Czech PM resigns: After claims of organised crime and corruption in the Czech government, Czech Prime Minster Petr Necas has decided to resign.
17 June 2013
The scandal reads like the script of a European television thriller, melding politics with human drama.
The pressure had been growing on the prime minister since Friday when his chief of staff, Jana Nagyova, was charged with corruption and abuse of power. Detectives said she was suspected of bribing MPs with jobs in state-owned companies.
Last week, police raided government offices and seized $8m worth of cash and gold. The chief of staff is also accused of ordering spying on Prime Minister Necas’ wife.
Intriguingly, he said in his resignation speech that what he called the “twists and turns of his personal life” were a weight on the political situation in the country.
It is not clear if the president of the country will rule that there should be a new general election, or whether some form of the existing coalition government will continue with a different prime minister.
Nelson Mandela remains in hospital: Nelson Mandela remains in hospital after being admitted for a lung infection. His condition is still being described as “serious but stable”. Mr Mandela, 94, was admitted to a Pretoria hospital early on Saturday.
10 June 2013
As the world’s media gathered in Pretoria, where Nelson Mandela is being treated for a recurrent lung infection, there’s been no fresh information about his health status.
Whilst the absence of any official updates did little to help the speculation, many took heart from a visit by Nelson Mandela’s daughter Zindzi, who said that her father was well and a fighter.
Although Mr Mandela has rallied in the face of past health scares, there is an increasing acceptance among many South Africans that the former president is frail and not immortal.
Commentators are now daring to talk of a time without Mandela, urging South Africans to cherish his enduring achievements: an end to racist white rule and a constitution that is the envy of the world, as much as the man himself.
Queen visits the BBC: The British Queen, Queen Elizabeth II, has officially opened the BBC’s new headquarters. The Queen, who is commemorating sixty years since her coronation, took a tour of the newsroom and met journalists from the World Service. She also made an announcement live on air to declare Broadcasting House open.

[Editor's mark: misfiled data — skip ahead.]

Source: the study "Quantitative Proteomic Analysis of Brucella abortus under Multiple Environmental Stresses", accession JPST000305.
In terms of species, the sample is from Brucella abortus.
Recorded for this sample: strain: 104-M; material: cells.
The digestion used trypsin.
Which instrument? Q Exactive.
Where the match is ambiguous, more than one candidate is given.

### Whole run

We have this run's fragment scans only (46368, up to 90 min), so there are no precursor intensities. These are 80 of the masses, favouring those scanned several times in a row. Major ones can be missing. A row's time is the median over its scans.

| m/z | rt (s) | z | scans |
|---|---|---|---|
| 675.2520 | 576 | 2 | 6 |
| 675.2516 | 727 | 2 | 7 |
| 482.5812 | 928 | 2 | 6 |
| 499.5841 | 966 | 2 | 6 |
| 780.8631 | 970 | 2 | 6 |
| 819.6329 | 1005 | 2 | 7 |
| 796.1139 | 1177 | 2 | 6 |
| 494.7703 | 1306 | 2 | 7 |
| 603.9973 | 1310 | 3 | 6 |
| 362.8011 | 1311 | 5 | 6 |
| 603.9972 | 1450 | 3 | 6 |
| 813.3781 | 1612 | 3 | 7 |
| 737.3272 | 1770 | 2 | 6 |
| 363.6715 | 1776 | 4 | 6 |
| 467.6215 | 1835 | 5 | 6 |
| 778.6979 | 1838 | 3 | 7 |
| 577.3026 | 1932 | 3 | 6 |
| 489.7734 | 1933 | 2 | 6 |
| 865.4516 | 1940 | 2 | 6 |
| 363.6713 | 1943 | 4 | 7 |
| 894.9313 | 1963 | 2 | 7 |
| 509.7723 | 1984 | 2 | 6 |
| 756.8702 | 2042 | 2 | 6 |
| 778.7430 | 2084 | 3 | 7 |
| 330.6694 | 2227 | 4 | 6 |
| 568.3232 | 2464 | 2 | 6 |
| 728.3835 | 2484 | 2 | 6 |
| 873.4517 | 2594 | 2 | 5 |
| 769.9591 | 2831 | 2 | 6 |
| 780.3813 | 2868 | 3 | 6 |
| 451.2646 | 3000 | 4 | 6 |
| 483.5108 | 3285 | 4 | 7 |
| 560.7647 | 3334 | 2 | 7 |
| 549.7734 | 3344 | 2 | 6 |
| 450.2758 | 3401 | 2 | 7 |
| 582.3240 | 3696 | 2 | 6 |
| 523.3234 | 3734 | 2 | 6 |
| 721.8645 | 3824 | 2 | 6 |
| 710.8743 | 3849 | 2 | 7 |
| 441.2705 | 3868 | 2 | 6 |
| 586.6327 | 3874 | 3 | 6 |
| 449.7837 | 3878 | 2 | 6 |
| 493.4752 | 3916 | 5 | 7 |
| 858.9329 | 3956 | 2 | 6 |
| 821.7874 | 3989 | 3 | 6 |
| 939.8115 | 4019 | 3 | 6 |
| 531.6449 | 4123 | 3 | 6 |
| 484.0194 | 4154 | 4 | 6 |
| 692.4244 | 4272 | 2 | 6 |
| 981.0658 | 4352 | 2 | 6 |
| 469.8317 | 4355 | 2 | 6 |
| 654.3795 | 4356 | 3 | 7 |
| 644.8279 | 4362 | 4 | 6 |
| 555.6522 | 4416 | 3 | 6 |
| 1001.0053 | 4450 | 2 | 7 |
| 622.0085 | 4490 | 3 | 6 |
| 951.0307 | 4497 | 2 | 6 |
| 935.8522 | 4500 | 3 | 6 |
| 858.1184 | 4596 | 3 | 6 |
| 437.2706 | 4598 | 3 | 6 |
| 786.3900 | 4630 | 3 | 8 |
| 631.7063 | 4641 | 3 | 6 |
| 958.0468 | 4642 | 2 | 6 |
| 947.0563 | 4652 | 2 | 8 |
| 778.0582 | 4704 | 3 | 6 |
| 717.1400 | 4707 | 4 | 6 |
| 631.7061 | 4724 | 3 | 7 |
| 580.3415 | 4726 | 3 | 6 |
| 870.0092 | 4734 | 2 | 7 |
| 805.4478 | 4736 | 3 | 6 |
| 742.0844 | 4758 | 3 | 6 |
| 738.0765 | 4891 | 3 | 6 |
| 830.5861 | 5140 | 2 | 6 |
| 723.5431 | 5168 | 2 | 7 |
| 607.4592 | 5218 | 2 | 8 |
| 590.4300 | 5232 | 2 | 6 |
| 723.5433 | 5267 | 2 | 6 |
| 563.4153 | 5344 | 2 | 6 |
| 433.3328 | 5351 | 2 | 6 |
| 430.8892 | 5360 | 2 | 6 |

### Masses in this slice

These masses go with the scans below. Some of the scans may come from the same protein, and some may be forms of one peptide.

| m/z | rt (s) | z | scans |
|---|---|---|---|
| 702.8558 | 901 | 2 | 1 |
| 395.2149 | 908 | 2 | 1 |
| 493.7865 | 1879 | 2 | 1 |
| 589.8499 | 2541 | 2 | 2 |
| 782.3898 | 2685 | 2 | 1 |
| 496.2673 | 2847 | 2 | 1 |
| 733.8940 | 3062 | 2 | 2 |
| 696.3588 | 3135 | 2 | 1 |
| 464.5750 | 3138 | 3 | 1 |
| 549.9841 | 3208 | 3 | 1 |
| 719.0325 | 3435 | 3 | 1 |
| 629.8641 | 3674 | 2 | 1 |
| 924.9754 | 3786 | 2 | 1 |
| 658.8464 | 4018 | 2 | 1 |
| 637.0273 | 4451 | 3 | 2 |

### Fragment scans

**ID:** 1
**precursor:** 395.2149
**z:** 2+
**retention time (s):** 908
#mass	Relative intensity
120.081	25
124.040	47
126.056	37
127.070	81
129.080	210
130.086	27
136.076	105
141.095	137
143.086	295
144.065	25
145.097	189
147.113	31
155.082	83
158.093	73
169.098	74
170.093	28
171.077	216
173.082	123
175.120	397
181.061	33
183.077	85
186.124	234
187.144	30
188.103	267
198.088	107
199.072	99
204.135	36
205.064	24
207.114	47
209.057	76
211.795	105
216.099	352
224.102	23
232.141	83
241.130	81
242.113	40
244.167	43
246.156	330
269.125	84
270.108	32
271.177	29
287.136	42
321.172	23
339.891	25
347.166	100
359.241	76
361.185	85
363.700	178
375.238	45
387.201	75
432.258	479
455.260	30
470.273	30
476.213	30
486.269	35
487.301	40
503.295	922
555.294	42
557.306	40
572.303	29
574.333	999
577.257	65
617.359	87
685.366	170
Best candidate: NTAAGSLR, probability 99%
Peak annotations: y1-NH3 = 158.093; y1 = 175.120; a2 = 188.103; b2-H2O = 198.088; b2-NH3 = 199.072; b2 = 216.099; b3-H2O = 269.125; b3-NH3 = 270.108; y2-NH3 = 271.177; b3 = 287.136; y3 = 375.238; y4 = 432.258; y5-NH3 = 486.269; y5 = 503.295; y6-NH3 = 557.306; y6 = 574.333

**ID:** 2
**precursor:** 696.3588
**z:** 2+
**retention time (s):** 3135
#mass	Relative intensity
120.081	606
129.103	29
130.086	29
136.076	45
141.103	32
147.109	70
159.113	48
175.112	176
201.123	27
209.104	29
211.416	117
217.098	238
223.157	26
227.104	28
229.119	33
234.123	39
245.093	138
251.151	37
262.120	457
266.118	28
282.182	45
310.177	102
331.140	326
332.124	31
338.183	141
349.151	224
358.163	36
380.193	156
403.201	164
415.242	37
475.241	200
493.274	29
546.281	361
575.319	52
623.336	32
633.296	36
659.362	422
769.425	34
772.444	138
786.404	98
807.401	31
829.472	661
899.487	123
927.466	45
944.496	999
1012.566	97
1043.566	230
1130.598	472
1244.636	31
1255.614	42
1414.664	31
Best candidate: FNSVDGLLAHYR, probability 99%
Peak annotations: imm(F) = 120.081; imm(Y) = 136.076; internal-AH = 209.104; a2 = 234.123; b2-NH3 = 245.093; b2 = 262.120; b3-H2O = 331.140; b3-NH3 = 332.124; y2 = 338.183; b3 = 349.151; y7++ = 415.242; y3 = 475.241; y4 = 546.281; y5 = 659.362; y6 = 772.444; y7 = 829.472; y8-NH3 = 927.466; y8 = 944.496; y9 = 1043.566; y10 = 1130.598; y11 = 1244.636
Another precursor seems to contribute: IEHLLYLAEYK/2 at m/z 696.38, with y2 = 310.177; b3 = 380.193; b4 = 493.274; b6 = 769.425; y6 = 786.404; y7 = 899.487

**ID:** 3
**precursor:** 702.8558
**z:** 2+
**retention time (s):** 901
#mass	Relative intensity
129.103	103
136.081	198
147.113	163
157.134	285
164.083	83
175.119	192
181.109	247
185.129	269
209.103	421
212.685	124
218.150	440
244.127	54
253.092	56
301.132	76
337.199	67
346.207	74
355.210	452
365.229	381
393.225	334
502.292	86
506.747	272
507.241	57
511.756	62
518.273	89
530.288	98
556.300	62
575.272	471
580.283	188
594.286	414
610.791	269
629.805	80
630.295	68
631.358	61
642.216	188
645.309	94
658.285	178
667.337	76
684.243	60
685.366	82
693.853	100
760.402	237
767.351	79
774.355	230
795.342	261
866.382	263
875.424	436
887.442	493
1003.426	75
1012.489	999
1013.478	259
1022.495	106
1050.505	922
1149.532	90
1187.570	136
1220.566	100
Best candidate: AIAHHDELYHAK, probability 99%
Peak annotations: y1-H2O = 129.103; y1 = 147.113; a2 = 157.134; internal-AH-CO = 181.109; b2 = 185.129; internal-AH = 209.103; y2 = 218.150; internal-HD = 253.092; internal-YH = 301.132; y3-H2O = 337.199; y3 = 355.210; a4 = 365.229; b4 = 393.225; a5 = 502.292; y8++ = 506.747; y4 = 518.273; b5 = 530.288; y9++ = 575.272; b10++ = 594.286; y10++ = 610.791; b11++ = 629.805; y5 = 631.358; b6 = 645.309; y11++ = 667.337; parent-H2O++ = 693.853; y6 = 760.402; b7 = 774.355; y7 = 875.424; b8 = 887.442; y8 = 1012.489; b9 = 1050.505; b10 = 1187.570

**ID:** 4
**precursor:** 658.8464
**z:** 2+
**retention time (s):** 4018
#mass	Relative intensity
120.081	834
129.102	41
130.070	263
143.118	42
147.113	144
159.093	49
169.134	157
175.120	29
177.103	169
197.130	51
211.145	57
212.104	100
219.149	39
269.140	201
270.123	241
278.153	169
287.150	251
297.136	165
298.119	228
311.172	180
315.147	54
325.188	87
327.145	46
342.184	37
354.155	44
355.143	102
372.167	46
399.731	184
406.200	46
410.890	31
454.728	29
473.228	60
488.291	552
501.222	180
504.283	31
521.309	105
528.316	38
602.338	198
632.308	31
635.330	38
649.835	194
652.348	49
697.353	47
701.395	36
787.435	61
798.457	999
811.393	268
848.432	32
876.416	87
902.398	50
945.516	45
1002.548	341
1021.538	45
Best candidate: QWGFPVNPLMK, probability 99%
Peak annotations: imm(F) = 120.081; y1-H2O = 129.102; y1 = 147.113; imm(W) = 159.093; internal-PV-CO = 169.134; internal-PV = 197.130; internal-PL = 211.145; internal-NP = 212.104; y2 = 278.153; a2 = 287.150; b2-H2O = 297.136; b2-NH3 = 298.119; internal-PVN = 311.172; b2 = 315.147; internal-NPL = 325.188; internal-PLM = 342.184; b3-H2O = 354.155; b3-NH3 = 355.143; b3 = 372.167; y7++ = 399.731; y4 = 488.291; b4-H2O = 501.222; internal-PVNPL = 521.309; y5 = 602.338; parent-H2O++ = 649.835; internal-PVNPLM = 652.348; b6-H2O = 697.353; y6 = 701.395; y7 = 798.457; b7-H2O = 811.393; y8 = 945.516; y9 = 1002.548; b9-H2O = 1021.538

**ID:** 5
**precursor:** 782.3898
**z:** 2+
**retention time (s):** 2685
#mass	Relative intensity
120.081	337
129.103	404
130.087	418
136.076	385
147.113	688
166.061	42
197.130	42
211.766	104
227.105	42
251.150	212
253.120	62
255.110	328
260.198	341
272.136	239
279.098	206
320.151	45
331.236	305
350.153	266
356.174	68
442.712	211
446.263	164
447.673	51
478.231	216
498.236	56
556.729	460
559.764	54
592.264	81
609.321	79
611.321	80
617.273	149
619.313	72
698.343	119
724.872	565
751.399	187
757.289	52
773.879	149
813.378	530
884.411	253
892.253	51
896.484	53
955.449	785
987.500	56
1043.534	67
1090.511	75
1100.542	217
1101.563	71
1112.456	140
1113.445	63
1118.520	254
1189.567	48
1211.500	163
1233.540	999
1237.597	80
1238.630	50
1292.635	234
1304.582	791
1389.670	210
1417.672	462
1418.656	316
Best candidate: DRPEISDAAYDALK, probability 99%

7 June 2013
The Queen first visited Broadcasting House in 1939. Back then she was a young princess, accompanying her father King George VI and her mother, Queen Elizabeth. Fourteen years later she was crowned.
In her six decades as Queen, the BBC’s headquarters have seen many changes and challenges. During the Second World War the iconic art deco facade was damaged in the Blitz. Producers and announcers regularly took cover in a special air raid bunker. Since then, some of the building’s wood panelled offices have been made famous by those who worked in them. Room 101 gave George Orwell inspiration for his novel 1984.
In recent years, Broadcasting House has had a one-and-a-half billion dollar revamp. The Queen will see the state-of-the-art glass fronted extension and inspect the BBC’s multi-media newsroom.
Turkey protests: Turkish protesters have clashed with police in Istanbul overnight, in some of the worst violence since protests started on Friday.
3 June 2013
The demonstrations overnight in Istanbul were the most dramatic so far. Protesters in the Dolmabahce neighbourhoods built barricades and tried to reach the prime minister’s office.
Witnesses say they got hold of a digger and drove it at police lines. Demonstrators also tried to march on the prime minister’s office in the capital Ankara. They were met by the police who fired tear gas and water cannon.
The government has reacted angrily to the continuing protests. The prime minister, Recep Tayyip Erdogan, has dismissed accusations that he acts in an authoritarian manner.
Erdogan has insisted that a controversial plan to redevelop Gezi Park in Istanbul, the issue which sparked the initial protests on Friday, will still go ahead.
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